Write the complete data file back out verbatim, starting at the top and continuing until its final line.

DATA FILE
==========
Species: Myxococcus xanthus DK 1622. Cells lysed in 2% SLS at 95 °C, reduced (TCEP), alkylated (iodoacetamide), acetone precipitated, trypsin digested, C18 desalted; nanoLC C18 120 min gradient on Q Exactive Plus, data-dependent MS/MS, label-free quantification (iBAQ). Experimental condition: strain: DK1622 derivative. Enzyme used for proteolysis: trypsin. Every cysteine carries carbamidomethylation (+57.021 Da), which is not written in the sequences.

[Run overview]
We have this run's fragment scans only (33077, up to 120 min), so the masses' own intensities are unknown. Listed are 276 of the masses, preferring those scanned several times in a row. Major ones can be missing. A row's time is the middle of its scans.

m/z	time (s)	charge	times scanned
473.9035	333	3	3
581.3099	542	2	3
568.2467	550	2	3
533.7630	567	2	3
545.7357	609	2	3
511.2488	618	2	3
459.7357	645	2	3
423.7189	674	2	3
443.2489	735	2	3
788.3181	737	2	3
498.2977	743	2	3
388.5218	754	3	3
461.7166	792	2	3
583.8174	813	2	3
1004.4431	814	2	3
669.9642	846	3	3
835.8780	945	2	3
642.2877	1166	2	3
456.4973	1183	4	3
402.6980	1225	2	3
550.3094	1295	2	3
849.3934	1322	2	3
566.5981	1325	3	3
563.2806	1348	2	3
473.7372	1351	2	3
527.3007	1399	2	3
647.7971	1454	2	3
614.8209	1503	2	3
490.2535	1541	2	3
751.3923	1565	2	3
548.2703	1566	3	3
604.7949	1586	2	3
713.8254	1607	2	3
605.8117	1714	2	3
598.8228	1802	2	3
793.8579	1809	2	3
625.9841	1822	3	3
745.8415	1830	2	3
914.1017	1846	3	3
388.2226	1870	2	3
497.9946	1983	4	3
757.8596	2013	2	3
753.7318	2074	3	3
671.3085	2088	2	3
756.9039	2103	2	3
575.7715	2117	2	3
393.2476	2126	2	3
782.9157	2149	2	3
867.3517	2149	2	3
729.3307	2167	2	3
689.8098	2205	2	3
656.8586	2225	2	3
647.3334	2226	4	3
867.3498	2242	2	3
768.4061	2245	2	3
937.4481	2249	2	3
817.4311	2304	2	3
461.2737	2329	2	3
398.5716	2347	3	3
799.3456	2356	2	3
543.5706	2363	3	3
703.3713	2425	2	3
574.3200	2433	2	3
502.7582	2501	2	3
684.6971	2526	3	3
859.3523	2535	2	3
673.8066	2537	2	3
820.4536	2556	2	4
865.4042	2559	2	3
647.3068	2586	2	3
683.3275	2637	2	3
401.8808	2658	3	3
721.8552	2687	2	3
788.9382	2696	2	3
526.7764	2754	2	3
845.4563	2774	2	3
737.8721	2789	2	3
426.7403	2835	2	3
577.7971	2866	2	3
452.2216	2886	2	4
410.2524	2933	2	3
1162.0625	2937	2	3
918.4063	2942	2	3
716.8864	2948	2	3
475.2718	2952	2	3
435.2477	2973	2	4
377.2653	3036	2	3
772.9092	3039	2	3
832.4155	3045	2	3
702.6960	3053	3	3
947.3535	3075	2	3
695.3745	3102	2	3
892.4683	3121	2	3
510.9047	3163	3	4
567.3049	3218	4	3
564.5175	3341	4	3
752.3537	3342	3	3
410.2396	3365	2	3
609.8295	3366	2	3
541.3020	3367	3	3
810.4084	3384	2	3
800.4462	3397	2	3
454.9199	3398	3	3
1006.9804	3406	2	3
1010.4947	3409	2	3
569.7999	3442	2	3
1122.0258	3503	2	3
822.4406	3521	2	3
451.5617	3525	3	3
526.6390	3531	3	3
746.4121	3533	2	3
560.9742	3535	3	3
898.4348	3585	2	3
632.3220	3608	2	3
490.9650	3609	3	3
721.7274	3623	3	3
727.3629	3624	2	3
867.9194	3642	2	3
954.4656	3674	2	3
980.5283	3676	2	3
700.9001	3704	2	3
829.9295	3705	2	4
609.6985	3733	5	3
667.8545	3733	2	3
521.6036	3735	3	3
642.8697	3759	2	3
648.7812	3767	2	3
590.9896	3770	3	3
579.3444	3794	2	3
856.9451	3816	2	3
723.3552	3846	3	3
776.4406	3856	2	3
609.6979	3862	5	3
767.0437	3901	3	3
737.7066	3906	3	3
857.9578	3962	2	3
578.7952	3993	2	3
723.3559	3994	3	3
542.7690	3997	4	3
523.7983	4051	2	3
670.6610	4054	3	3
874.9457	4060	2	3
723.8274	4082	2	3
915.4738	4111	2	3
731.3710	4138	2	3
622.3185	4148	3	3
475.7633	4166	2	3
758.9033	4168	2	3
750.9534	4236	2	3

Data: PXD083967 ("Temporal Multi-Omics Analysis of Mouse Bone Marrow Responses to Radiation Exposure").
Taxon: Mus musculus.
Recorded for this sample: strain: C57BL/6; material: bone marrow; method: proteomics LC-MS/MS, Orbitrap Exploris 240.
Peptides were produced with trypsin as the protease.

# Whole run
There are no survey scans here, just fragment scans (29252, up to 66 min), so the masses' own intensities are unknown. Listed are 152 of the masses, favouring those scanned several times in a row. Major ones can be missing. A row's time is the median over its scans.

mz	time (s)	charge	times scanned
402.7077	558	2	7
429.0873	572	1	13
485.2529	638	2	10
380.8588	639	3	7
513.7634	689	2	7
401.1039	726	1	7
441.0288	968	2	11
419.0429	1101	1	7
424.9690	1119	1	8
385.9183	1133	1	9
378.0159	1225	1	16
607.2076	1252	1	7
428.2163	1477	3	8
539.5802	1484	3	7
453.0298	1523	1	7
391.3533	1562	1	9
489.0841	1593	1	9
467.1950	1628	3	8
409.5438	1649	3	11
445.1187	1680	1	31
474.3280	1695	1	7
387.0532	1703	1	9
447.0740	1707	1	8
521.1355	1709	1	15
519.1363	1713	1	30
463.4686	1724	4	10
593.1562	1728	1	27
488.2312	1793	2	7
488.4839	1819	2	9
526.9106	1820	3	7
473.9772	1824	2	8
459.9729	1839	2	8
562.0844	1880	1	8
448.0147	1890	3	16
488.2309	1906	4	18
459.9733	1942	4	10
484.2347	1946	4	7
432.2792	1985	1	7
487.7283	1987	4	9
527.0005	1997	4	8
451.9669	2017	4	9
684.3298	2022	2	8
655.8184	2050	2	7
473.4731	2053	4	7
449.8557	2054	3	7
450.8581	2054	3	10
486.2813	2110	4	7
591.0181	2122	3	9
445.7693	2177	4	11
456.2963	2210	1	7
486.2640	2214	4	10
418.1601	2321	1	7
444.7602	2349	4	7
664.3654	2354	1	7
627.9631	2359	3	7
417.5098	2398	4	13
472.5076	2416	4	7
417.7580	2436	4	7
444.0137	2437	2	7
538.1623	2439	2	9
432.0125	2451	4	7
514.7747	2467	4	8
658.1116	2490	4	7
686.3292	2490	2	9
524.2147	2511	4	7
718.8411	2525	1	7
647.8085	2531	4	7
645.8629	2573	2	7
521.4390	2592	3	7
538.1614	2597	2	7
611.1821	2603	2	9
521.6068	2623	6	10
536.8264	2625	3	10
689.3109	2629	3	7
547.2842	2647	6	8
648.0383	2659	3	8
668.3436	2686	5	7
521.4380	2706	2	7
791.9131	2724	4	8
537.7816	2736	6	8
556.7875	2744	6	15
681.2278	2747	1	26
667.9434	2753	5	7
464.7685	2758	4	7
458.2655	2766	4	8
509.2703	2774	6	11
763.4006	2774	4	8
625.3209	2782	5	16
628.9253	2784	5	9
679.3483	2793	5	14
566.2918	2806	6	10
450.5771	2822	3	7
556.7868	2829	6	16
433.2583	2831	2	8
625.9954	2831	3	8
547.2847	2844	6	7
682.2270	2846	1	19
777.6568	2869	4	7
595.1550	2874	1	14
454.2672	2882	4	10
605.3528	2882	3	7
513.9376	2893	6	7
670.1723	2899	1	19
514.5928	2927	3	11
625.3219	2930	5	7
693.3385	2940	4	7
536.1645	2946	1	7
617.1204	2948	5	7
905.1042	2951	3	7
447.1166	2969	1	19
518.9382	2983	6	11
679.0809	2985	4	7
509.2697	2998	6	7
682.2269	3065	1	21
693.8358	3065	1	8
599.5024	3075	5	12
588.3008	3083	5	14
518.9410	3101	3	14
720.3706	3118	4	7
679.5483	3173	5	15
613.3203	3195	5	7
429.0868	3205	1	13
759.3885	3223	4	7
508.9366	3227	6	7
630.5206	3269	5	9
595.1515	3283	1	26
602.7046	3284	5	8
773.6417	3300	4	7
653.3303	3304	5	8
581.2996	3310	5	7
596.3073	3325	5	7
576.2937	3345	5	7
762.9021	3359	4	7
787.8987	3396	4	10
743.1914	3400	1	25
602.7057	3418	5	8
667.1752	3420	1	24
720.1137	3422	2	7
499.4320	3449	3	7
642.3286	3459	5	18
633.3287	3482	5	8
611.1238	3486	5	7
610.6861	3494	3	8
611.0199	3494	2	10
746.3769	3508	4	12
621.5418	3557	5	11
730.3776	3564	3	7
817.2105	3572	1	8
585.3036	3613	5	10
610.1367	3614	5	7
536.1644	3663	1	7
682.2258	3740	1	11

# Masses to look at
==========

Species: Myxococcus xanthus DK 1622. Cells lysed in 2% SLS at 95 °C, reduced (TCEP), alkylated (iodoacetamide), acetone precipitated, trypsin digested, C18 desalted; nanoLC C18 120 min gradient on Q Exactive Plus, data-dependent MS/MS, label-free quantification (iBAQ). Experimental condition: strain: DK1622 derivative. Enzyme used for proteolysis: trypsin. Every cysteine carries carbamidomethylation (+57.021 Da), which is not written in the sequences.

[Run overview]
We have this run's fragment scans only (33077, up to 120 min), so the masses' own intensities are unknown. Listed are 276 of the masses, preferring those scanned several times in a row. Major ones can be missing. A row's time is the middle of its scans.

m/z	time (s)	charge	times scanned
473.9035	333	3	3
581.3099	542	2	3
568.2467	550	2	3
533.7630	567	2	3
545.7357	609	2	3
511.2488	618	2	3
459.7357	645	2	3
423.7189	674	2	3
443.2489	735	2	3
788.3181	737	2	3
498.2977	743	2	3
388.5218	754	3	3
461.7166	792	2	3
583.8174	813	2	3
1004.4431	814	2	3
669.9642	846	3	3
835.8780	945	2	3
642.2877	1166	2	3
456.4973	1183	4	3
402.6980	1225	2	3
550.3094	1295	2	3
849.3934	1322	2	3
566.5981	1325	3	3
563.2806	1348	2	3
473.7372	1351	2	3
527.3007	1399	2	3
647.7971	1454	2	3
614.8209	1503	2	3
490.2535	1541	2	3
751.3923	1565	2	3
548.2703	1566	3	3
604.7949	1586	2	3
713.8254	1607	2	3
605.8117	1714	2	3
598.8228	1802	2	3
793.8579	1809	2	3
625.9841	1822	3	3
745.8415	1830	2	3
914.1017	1846	3	3
388.2226	1870	2	3
497.9946	1983	4	3
757.8596	2013	2	3
753.7318	2074	3	3
671.3085	2088	2	3
756.9039	2103	2	3
575.7715	2117	2	3
393.2476	2126	2	3
782.9157	2149	2	3
867.3517	2149	2	3
729.3307	2167	2	3
689.8098	2205	2	3
656.8586	2225	2	3
647.3334	2226	4	3
867.3498	2242	2	3
768.4061	2245	2	3
937.4481	2249	2	3
817.4311	2304	2	3
461.2737	2329	2	3
398.5716	2347	3	3
799.3456	2356	2	3
543.5706	2363	3	3
703.3713	2425	2	3
574.3200	2433	2	3
502.7582	2501	2	3
684.6971	2526	3	3
859.3523	2535	2	3
673.8066	2537	2	3
820.4536	2556	2	4
865.4042	2559	2	3
647.3068	2586	2	3
683.3275	2637	2	3
401.8808	2658	3	3
721.8552	2687	2	3
788.9382	2696	2	3
526.7764	2754	2	3
845.4563	2774	2	3
737.8721	2789	2	3
426.7403	2835	2	3
577.7971	2866	2	3
452.2216	2886	2	4
410.2524	2933	2	3
1162.0625	2937	2	3
918.4063	2942	2	3
716.8864	2948	2	3
475.2718	2952	2	3
435.2477	2973	2	4
377.2653	3036	2	3
772.9092	3039	2	3
832.4155	3045	2	3
702.6960	3053	3	3
947.3535	3075	2	3
695.3745	3102	2	3
892.4683	3121	2	3
510.9047	3163	3	4
567.3049	3218	4	3
564.5175	3341	4	3
752.3537	3342	3	3
410.2396	3365	2	3
609.8295	3366	2	3
541.3020	3367	3	3
810.4084	3384	2	3
800.4462	3397	2	3
454.9199	3398	3	3
1006.9804	3406	2	3
1010.4947	3409	2	3
569.7999	3442	2	3
1122.0258	3503	2	3
822.4406	3521	2	3
451.5617	3525	3	3
526.6390	3531	3	3
746.4121	3533	2	3
560.9742	3535	3	3
898.4348	3585	2	3
632.3220	3608	2	3
490.9650	3609	3	3
721.7274	3623	3	3
727.3629	3624	2	3
867.9194	3642	2	3
954.4656	3674	2	3
980.5283	3676	2	3
700.9001	3704	2	3
829.9295	3705	2	4
609.6985	3733	5	3
667.8545	3733	2	3
521.6036	3735	3	3
642.8697	3759	2	3
648.7812	3767	2	3
590.9896	3770	3	3
579.3444	3794	2	3
856.9451	3816	2	3
723.3552	3846	3	3
776.4406	3856	2	3
609.6979	3862	5	3
767.0437	3901	3	3
737.7066	3906	3	3
857.9578	3962	2	3
578.7952	3993	2	3
723.3559	3994	3	3
542.7690	3997	4	3
523.7983	4051	2	3
670.6610	4054	3	3
874.9457	4060	2	3
723.8274	4082	2	3
915.4738	4111	2	3
731.3710	4138	2	3
622.3185	4148	3	3
475.7633	4166	2	3
758.9033	4168	2	3
750.9534	4236	2	3

Data: PXD083967 ("Temporal Multi-Omics Analysis of Mouse Bone Marrow Responses to Radiation Exposure").
Taxon: Mus musculus.
Recorded for this sample: strain: C57BL/6; material: bone marrow; method: proteomics LC-MS/MS, Orbitrap Exploris 240.
Peptides were produced with trypsin as the protease.

# Whole run
There are no survey scans here, just fragment scans (29252, up to 66 min), so the masses' own intensities are unknown. Listed are 152 of the masses, favouring those scanned several times in a row. Major ones can be missing. A row's time is the median over its scans.

mz	time (s)	charge	times scanned
402.7077	558	2	7
429.0873	572	1	13
485.2529	638	2	10
380.8588	639	3	7
513.7634	689	2	7
401.1039	726	1	7
441.0288	968	2	11
419.0429	1101	1	7
424.9690	1119	1	8
385.9183	1133	1	9
378.0159	1225	1	16
607.2076	1252	1	7
428.2163	1477	3	8
539.5802	1484	3	7
453.0298	1523	1	7
391.3533	1562	1	9
489.0841	1593	1	9
467.1950	1628	3	8
409.5438	1649	3	11
445.1187	1680	1	31
474.3280	1695	1	7
387.0532	1703	1	9
447.0740	1707	1	8
521.1355	1709	1	15
519.1363	1713	1	30
463.4686	1724	4	10
593.1562	1728	1	27
488.2312	1793	2	7
488.4839	1819	2	9
526.9106	1820	3	7
473.9772	1824	2	8
459.9729	1839	2	8
562.0844	1880	1	8
448.0147	1890	3	16
488.2309	1906	4	18
459.9733	1942	4	10
484.2347	1946	4	7
432.2792	1985	1	7
487.7283	1987	4	9
527.0005	1997	4	8
451.9669	2017	4	9
684.3298	2022	2	8
655.8184	2050	2	7
473.4731	2053	4	7
449.8557	2054	3	7
450.8581	2054	3	10
486.2813	2110	4	7
591.0181	2122	3	9
445.7693	2177	4	11
456.2963	2210	1	7
486.2640	2214	4	10
418.1601	2321	1	7
444.7602	2349	4	7
664.3654	2354	1	7
627.9631	2359	3	7
417.5098	2398	4	13
472.5076	2416	4	7
417.7580	2436	4	7
444.0137	2437	2	7
538.1623	2439	2	9
432.0125	2451	4	7
514.7747	2467	4	8
658.1116	2490	4	7
686.3292	2490	2	9
524.2147	2511	4	7
718.8411	2525	1	7
647.8085	2531	4	7
645.8629	2573	2	7
521.4390	2592	3	7
538.1614	2597	2	7
611.1821	2603	2	9
521.6068	2623	6	10
536.8264	2625	3	10
689.3109	2629	3	7
547.2842	2647	6	8
648.0383	2659	3	8
668.3436	2686	5	7
521.4380	2706	2	7
791.9131	2724	4	8
537.7816	2736	6	8
556.7875	2744	6	15
681.2278	2747	1	26
667.9434	2753	5	7
464.7685	2758	4	7
458.2655	2766	4	8
509.2703	2774	6	11
763.4006	2774	4	8
625.3209	2782	5	16
628.9253	2784	5	9
679.3483	2793	5	14
566.2918	2806	6	10
450.5771	2822	3	7
556.7868	2829	6	16
433.2583	2831	2	8
625.9954	2831	3	8
547.2847	2844	6	7
682.2270	2846	1	19
777.6568	2869	4	7
595.1550	2874	1	14
454.2672	2882	4	10
605.3528	2882	3	7
513.9376	2893	6	7
670.1723	2899	1	19
514.5928	2927	3	11
625.3219	2930	5	7
693.3385	2940	4	7
536.1645	2946	1	7
617.1204	2948	5	7
905.1042	2951	3	7
447.1166	2969	1	19
518.9382	2983	6	11
679.0809	2985	4	7
509.2697	2998	6	7
682.2269	3065	1	21
693.8358	3065	1	8
599.5024	3075	5	12
588.3008	3083	5	14
518.9410	3101	3	14
720.3706	3118	4	7
679.5483	3173	5	15
613.3203	3195	5	7
429.0868	3205	1	13
759.3885	3223	4	7
508.9366	3227	6	7
630.5206	3269	5	9
595.1515	3283	1	26
602.7046	3284	5	8
773.6417	3300	4	7
653.3303	3304	5	8
581.2996	3310	5	7
596.3073	3325	5	7
576.2937	3345	5	7
762.9021	3359	4	7
787.8987	3396	4	10
743.1914	3400	1	25
602.7057	3418	5	8
667.1752	3420	1	24
720.1137	3422	2	7
499.4320	3449	3	7
642.3286	3459	5	18
633.3287	3482	5	8
611.1238	3486	5	7
610.6861	3494	3	8
611.0199	3494	2	10
746.3769	3508	4	12
621.5418	3557	5	11
730.3776	3564	3	7
817.2105	3572	1	8
585.3036	3613	5	10
610.1367	3614	5	7
536.1644	3663	1	7
682.2258	3740	1	11

# Masses to look at